The story is told of Joseph of Arimathea, the wealthy businessman who donated his own tomb for Jesus’ burial. When news of his generous gesture spread amongst Joseph’s business colleagues, a number of them went to see him. “Joseph, are you sure you know what you’re doing, giving your tomb to this Jesus of Nazareth? Tombs are very valuable and yours is the best in the cemetery,” they implored.
“Oy Vay”, Joseph replied, “don’t be concerned, it’s only for the weekend.”
Joseph of Arimathea was a hero of the faith. Practical faith. Confident faith. Legend has it that Joseph travelled far and wide throughout the Roman Empire – even to Britain – spreading the gospel.
To many of his followers, Jesus’ crucifixion was a disaster. His life had ended in failure. Not to Joseph. Or to people like Australia’s Les Murray:
“Some of the events surrounding Jesus’ ministry looked like political rallies. But Jesus was different. Unlike most would-be messiahs, Jesus did not give people what they thought they wanted. He did not become a creature of His audience. Instead, he gave them difficult truths, valid for all time and all people. All they wanted was a hero-king who would drive out the Romans and restore Israel’s former glory. But if he had yielded to that demand (which of course he could have), he may have been seen as a great success in the world’s eyes but would have been just another name in the history books. Instead, we all know what happened.
“We shouldn’t see ourselves as a ‘team’ or ‘army’ that has to go out and ‘win for God.’ He’s not helpless – and anyway, his idea of a win is the Cross.”
But back to Joseph of Arimathea. Joseph was an experienced businessman who would have had his fair share of losses and failures. He would have agreed with Winston Churchill (pictured) that, ‘success consists of going from failure to failure without loss of enthusiasm’. Or Henry Ford’s ‘failure is simply the opportunity to begin again; this time more intelligently’. Or Noel Coward’s ‘the secret of success is the capacity to survive failure’.
Some places of the soul can be reached only through failure and suffering. It’s during difficult times that God reveals many of His truths. The Jesuits teach that ‘those whom God loves the most, He allows to suffer the most’. He draws them close.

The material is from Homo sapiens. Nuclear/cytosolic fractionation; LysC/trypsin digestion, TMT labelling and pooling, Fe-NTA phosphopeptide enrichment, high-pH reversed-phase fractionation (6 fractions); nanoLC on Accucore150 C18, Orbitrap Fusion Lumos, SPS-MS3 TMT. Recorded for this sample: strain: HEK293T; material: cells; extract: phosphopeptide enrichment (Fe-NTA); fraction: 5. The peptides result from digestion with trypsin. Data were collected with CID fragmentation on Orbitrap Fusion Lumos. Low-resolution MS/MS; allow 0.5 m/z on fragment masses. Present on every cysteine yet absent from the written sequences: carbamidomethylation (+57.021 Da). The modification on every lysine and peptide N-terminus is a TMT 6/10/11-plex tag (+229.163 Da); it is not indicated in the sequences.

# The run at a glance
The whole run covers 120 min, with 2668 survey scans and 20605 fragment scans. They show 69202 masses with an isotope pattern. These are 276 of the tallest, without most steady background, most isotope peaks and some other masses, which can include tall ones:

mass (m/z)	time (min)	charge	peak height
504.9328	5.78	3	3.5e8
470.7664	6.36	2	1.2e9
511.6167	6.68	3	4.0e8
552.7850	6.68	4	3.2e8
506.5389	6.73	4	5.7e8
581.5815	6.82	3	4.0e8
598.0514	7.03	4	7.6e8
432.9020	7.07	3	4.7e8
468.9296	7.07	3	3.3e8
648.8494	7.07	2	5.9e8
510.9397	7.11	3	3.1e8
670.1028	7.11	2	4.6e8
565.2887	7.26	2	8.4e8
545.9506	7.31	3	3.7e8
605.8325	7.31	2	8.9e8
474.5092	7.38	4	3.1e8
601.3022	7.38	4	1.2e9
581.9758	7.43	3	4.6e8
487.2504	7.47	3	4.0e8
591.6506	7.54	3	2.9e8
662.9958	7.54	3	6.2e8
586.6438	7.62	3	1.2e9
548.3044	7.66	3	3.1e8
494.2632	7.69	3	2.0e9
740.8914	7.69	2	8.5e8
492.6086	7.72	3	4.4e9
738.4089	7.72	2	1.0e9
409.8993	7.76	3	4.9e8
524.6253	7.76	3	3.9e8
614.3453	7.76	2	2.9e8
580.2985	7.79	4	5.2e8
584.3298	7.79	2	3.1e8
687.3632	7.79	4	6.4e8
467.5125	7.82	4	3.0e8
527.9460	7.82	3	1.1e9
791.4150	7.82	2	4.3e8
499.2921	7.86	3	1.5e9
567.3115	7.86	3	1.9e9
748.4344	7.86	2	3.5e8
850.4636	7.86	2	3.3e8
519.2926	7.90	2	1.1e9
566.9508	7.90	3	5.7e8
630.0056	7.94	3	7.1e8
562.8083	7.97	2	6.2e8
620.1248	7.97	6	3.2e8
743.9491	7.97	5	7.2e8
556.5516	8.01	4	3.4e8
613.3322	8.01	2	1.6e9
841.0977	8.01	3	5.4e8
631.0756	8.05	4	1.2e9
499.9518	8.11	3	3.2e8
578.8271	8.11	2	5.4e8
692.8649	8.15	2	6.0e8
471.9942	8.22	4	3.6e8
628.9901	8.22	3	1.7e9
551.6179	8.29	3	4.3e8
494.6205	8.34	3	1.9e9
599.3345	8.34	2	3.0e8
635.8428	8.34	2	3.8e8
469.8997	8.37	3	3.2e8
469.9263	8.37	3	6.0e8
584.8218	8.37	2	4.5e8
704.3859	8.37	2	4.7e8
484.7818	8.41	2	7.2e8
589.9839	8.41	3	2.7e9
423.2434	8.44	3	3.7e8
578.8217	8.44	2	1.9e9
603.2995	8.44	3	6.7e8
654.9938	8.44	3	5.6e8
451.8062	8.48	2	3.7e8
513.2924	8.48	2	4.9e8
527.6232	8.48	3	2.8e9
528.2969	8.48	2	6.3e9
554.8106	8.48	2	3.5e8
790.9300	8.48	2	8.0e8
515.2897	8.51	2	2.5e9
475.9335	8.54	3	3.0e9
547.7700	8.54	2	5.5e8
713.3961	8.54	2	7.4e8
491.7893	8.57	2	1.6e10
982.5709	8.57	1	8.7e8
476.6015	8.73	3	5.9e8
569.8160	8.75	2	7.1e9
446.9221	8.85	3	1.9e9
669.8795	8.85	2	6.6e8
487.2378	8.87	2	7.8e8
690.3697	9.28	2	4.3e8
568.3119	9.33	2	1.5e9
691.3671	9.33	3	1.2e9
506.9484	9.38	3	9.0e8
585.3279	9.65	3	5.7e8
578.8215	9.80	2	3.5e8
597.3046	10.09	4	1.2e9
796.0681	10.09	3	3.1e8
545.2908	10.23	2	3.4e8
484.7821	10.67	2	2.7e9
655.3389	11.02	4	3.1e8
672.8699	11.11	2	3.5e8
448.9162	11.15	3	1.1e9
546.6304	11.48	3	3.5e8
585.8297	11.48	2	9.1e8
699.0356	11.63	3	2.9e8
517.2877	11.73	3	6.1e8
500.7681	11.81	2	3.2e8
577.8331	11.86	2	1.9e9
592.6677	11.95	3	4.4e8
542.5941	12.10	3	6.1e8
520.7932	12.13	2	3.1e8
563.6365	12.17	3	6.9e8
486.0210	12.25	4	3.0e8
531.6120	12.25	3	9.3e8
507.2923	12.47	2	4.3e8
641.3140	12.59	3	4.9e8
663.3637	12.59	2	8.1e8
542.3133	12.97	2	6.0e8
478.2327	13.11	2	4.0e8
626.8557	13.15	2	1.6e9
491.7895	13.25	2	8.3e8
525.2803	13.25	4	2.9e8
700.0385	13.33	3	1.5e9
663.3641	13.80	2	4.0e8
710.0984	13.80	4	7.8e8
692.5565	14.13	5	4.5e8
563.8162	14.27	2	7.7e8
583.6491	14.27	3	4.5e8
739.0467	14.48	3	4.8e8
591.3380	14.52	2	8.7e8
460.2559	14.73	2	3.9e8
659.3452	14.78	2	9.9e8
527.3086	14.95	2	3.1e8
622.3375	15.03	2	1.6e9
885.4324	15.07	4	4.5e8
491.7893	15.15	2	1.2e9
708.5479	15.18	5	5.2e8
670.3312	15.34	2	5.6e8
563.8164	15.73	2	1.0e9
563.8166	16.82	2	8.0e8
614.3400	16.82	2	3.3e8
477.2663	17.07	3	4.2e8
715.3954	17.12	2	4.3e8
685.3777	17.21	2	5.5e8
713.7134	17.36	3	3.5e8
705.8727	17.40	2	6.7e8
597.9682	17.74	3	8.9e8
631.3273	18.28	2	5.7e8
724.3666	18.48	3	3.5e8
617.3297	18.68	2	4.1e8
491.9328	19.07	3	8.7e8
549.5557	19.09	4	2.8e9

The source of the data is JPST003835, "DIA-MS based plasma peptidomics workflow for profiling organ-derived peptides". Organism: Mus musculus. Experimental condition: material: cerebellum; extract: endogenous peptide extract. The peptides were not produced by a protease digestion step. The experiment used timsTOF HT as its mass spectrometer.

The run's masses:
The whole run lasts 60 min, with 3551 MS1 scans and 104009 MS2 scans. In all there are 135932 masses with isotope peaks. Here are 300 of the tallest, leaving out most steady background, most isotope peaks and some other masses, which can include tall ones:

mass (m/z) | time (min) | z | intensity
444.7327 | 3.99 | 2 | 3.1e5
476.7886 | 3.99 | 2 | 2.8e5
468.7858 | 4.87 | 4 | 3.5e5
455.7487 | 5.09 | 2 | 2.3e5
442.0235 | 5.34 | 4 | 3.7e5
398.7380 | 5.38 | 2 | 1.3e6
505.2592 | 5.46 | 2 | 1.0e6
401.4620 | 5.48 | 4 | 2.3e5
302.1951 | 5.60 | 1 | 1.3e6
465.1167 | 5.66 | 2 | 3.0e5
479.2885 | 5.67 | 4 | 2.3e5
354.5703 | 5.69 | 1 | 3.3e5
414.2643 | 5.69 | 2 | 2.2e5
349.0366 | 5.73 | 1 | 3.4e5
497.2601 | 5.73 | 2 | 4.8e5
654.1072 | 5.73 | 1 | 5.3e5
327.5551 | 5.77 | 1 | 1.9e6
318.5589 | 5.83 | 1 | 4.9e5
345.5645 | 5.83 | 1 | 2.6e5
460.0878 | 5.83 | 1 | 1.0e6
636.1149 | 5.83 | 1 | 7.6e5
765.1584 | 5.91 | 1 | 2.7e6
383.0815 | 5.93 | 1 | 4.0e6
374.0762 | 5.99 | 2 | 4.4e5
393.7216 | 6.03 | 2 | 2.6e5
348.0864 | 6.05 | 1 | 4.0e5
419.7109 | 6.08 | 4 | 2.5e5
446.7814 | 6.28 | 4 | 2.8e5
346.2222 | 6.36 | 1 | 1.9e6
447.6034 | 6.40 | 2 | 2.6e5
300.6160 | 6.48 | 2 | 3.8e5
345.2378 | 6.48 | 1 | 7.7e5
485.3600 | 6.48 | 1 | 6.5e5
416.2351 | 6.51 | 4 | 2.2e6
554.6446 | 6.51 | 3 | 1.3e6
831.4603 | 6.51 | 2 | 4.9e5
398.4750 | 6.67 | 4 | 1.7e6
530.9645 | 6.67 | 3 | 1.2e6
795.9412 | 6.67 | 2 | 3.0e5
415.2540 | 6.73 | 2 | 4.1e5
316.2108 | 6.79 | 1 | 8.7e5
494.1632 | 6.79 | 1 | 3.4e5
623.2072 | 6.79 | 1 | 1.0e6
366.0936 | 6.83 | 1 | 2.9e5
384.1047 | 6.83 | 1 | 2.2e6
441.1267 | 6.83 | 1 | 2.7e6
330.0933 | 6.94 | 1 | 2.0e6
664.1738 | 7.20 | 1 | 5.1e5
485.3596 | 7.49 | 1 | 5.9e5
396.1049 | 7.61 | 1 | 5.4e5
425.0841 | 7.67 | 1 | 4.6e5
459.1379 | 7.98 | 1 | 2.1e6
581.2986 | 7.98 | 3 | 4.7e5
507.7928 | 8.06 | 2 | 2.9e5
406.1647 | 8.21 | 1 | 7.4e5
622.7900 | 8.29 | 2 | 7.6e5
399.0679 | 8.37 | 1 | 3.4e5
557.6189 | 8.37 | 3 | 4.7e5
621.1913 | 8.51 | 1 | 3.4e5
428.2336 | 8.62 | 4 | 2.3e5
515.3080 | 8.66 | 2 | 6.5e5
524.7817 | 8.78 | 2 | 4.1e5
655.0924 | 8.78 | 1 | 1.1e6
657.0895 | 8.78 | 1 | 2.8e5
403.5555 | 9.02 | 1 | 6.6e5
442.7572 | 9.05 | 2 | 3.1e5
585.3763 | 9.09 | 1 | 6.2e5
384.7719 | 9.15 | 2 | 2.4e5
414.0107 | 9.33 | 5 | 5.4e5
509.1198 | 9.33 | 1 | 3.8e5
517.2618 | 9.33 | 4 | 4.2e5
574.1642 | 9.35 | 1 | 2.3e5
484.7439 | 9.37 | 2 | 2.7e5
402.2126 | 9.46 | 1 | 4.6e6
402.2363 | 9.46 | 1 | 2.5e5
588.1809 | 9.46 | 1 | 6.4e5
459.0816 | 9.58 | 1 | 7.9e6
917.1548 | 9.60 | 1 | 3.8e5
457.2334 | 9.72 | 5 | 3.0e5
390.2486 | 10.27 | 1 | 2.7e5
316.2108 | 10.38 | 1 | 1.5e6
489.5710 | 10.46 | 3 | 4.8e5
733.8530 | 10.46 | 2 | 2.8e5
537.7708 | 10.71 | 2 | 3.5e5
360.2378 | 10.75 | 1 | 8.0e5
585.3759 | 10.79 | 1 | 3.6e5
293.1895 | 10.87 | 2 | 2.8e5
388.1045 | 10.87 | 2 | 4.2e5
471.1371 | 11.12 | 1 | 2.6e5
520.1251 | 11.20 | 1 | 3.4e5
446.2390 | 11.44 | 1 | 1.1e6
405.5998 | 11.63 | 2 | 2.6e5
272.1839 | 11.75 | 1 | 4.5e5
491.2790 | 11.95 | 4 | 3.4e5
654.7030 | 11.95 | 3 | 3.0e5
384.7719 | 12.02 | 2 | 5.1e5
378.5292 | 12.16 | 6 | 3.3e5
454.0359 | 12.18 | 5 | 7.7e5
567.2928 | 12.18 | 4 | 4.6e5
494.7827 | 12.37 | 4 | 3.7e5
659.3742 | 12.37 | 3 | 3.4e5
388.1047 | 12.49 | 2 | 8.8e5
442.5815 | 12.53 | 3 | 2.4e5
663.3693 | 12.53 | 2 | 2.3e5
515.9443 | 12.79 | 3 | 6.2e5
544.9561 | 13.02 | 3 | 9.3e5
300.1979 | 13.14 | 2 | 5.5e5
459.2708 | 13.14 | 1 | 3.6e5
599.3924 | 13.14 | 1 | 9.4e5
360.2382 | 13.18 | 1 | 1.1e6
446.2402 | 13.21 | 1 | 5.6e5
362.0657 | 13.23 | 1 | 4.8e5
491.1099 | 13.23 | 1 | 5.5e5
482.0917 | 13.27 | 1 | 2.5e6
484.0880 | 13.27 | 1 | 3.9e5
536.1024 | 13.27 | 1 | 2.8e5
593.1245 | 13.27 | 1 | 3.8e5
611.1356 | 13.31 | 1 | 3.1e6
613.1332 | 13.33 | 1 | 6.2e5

Of all the disciples, Jesus chose Peter to become the leader of his new church. It was Peter who preached the first gospel message at Pentecost establishing the Christian church. Yet it was Peter, who on the night before Jesus was crucified, denied three times that he even knew Jesus. Jesus did not choose the disciple closest to him, John the Divine, who wrote both the magnificent Gospel according to John and the Book of Revelation; or the brilliant intellectual and academic Paul who wrote most of New Testament theology. No, to head up the church, he chose Peter, the one who had failed him.
The Old Testament’s Saul became king of Israel without going through suffering. His character never developed and he became an envious, shallow man. David on the other hand, spent years in suffering and heartache. When he finally became king, God said David was ‘a man after my own heart’.
We should not resent or despise failure or suffering. They develop character like no other.
They say it’s the grit that forms the pearl. Suffering, difficulties, trials are the grit that leads to the pearl.
Our lives will be an inspiration to those who watch us face the trials that come our way.
What we lose in the flames, we find in the ashes.